Joel Huber, Duke University, points out that respondents adopt different strategies for answering different types of conjoint questions. Researchers should understand these simplification strategies and match the right method to the context of actual marketplace decisions. Huber summarizes the strengths of the methods as follows:
- Self-explicated models are best in the case of many attributes, where expectations about levels and associations among attributes are stable. They work better in predicting decisions about independent alternatives than for competitive contexts.
- Paired comparisons are most appropriate for modeling markets in which alternatives are explicitly compared with one another, approximating a deeper search of a broad range of attributes, and where within-attribute value steps are smooth and approximately linear.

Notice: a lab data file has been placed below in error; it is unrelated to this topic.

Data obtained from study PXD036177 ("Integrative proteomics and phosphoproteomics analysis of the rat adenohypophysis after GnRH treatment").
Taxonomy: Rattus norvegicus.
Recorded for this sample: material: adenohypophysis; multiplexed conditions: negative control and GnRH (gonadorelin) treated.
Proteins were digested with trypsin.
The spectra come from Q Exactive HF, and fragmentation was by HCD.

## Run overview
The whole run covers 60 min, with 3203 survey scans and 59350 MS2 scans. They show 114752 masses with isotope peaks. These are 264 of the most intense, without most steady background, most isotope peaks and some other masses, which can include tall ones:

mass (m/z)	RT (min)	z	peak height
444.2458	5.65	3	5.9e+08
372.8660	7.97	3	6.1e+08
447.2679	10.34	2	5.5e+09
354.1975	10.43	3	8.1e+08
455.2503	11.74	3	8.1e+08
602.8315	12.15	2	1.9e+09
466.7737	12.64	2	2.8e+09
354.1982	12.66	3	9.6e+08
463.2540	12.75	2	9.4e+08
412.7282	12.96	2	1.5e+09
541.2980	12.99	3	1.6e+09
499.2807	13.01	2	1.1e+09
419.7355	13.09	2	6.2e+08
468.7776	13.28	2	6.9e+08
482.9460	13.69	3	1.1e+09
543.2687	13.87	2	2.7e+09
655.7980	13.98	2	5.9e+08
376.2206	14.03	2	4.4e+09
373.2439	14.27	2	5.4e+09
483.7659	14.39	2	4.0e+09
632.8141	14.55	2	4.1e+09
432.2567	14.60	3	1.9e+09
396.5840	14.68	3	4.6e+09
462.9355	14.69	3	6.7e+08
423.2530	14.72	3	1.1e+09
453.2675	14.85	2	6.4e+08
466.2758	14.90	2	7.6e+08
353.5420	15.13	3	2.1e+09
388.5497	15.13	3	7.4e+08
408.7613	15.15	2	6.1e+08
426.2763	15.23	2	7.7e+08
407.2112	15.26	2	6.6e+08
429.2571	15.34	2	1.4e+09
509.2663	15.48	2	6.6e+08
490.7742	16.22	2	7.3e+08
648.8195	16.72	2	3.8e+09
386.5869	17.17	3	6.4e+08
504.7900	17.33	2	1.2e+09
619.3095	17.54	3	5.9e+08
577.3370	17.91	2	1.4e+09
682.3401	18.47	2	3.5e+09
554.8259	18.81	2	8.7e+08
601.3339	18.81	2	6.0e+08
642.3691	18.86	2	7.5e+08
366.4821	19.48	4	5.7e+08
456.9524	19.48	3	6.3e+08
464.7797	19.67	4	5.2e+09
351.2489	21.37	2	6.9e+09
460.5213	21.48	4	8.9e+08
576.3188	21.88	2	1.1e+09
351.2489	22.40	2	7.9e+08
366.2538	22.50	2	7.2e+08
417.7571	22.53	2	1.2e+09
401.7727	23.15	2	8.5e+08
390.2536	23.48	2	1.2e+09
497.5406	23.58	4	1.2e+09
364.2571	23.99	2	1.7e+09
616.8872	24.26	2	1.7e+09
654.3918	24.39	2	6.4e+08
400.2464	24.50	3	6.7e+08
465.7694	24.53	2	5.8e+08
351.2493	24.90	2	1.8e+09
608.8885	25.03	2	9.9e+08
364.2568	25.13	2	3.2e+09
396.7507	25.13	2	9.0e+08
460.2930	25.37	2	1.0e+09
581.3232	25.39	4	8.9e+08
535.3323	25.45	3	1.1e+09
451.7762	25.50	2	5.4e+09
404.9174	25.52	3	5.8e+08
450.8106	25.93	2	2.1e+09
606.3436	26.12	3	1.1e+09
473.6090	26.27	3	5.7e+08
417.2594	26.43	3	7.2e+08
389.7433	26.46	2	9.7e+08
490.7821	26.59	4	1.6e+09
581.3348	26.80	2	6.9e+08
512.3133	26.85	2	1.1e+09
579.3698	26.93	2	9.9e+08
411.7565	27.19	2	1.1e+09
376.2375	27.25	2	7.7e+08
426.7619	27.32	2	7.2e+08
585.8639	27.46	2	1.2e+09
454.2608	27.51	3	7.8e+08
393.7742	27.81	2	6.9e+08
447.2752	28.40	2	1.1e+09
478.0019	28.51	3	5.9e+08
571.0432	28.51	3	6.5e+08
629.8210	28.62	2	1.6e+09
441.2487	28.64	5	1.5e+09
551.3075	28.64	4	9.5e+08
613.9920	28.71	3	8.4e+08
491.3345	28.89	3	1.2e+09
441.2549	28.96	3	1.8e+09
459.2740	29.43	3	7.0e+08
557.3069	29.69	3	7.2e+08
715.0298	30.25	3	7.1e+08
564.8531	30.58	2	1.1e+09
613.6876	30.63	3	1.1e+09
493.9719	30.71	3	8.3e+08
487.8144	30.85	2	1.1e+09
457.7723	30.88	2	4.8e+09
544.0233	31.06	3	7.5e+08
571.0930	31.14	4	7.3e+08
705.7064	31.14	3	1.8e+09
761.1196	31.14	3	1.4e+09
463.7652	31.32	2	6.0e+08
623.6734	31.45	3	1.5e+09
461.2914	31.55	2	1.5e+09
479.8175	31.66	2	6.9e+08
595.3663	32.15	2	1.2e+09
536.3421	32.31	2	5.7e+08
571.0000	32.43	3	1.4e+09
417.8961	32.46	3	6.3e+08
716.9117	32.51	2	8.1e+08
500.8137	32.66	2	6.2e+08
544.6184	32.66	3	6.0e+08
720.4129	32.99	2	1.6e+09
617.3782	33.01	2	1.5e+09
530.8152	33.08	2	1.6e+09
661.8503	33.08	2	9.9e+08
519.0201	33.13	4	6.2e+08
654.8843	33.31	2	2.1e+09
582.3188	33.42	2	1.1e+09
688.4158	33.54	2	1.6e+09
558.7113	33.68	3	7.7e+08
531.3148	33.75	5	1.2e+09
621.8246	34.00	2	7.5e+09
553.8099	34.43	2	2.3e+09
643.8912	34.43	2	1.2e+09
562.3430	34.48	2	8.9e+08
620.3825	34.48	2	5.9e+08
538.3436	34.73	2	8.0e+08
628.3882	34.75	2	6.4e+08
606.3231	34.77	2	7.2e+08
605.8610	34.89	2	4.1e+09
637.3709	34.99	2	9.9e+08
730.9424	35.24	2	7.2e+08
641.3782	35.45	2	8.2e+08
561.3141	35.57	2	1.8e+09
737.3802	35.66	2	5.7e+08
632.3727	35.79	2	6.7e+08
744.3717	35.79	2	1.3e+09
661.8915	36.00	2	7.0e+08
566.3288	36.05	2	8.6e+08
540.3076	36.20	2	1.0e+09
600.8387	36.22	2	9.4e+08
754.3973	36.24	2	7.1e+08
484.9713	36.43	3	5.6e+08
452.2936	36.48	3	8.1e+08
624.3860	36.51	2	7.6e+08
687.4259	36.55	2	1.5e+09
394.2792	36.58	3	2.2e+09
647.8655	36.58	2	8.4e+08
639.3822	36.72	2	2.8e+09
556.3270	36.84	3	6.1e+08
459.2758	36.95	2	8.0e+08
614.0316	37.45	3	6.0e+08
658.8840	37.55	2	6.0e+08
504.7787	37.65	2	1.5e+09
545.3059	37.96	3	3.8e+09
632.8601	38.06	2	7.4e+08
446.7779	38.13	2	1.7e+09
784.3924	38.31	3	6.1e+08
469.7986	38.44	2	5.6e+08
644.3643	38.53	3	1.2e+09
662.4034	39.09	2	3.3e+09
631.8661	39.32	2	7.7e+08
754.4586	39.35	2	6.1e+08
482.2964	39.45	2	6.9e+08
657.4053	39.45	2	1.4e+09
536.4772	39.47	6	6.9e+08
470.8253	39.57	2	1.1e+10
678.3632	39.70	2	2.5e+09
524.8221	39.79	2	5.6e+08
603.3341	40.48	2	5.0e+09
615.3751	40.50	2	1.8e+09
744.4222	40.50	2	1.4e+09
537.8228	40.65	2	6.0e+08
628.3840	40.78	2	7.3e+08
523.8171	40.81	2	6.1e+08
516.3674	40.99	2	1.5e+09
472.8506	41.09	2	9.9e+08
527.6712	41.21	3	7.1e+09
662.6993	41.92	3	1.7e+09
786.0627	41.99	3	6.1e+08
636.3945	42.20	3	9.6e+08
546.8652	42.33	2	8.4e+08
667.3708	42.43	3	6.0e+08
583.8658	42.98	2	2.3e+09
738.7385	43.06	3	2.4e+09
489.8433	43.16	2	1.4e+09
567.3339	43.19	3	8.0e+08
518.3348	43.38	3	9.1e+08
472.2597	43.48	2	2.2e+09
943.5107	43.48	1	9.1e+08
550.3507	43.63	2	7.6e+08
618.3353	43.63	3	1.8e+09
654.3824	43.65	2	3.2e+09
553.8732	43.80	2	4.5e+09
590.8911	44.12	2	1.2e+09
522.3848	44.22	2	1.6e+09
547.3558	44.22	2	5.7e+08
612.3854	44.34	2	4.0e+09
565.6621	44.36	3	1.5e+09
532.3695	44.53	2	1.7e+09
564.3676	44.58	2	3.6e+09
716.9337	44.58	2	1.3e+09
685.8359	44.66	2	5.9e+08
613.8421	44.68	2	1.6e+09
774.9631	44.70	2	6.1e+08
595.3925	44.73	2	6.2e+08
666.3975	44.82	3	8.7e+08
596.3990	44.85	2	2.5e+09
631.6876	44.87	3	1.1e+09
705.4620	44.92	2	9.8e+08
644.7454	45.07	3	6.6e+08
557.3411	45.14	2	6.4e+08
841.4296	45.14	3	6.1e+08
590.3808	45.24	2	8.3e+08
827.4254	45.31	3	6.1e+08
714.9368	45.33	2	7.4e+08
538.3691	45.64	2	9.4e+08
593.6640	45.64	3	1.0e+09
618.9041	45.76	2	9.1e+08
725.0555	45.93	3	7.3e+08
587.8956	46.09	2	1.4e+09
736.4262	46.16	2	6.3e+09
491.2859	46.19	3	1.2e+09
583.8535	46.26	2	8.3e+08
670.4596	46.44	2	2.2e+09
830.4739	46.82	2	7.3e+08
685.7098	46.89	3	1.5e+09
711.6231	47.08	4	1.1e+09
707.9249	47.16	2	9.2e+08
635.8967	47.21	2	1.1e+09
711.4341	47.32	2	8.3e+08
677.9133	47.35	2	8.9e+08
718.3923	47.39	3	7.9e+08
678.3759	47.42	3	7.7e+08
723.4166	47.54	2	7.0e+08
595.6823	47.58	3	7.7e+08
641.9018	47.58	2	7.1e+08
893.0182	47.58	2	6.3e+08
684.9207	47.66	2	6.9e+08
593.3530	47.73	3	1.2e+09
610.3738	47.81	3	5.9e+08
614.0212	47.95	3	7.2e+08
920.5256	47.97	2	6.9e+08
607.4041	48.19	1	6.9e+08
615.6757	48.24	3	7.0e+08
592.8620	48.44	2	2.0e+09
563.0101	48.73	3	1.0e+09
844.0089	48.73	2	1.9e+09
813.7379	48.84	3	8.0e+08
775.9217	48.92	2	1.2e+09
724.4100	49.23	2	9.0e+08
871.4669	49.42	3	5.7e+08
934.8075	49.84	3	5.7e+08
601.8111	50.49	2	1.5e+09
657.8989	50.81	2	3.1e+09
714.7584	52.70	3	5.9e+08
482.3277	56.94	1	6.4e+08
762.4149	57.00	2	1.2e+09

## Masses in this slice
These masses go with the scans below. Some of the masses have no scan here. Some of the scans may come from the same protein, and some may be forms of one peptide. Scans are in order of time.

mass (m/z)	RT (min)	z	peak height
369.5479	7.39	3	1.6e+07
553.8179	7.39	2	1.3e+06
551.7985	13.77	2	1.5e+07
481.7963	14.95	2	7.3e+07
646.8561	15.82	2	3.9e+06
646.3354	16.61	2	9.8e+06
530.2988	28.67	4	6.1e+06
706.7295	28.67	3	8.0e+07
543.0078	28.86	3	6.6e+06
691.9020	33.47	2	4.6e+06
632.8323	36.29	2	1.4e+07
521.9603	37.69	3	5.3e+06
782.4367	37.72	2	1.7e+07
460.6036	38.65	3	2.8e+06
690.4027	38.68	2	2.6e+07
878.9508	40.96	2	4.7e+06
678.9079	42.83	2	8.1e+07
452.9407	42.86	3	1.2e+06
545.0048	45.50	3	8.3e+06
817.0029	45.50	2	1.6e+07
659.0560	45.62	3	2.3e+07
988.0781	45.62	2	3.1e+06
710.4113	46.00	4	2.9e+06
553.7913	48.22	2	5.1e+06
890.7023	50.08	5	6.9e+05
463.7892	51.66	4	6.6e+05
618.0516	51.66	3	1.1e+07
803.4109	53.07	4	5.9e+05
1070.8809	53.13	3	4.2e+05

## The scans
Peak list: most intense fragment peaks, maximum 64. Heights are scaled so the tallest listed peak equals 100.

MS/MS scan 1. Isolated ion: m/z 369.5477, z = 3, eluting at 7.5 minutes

- Full-Profile works best when it is desirable to abstract from short run beliefs, when market choices reflect simplification toward the most important variables, and the decision focus is more within alternative rather than explicitly made using side-by-side comparisons between options.
- Choice is most appropriate for simulating immediate response to competitive offerings, when decisions are made based on relatively few attributes with substantial aversion to the worst levels of each attribute, and when consumers make decisions based on comparative differences among attributes.
In contrast to what is becoming popular agreement regarding the superiority of choices, Huber cautions that choices may not always work better than more traditional approaches. (Originally published in our 1997 Sawtooth Software Proceedings.)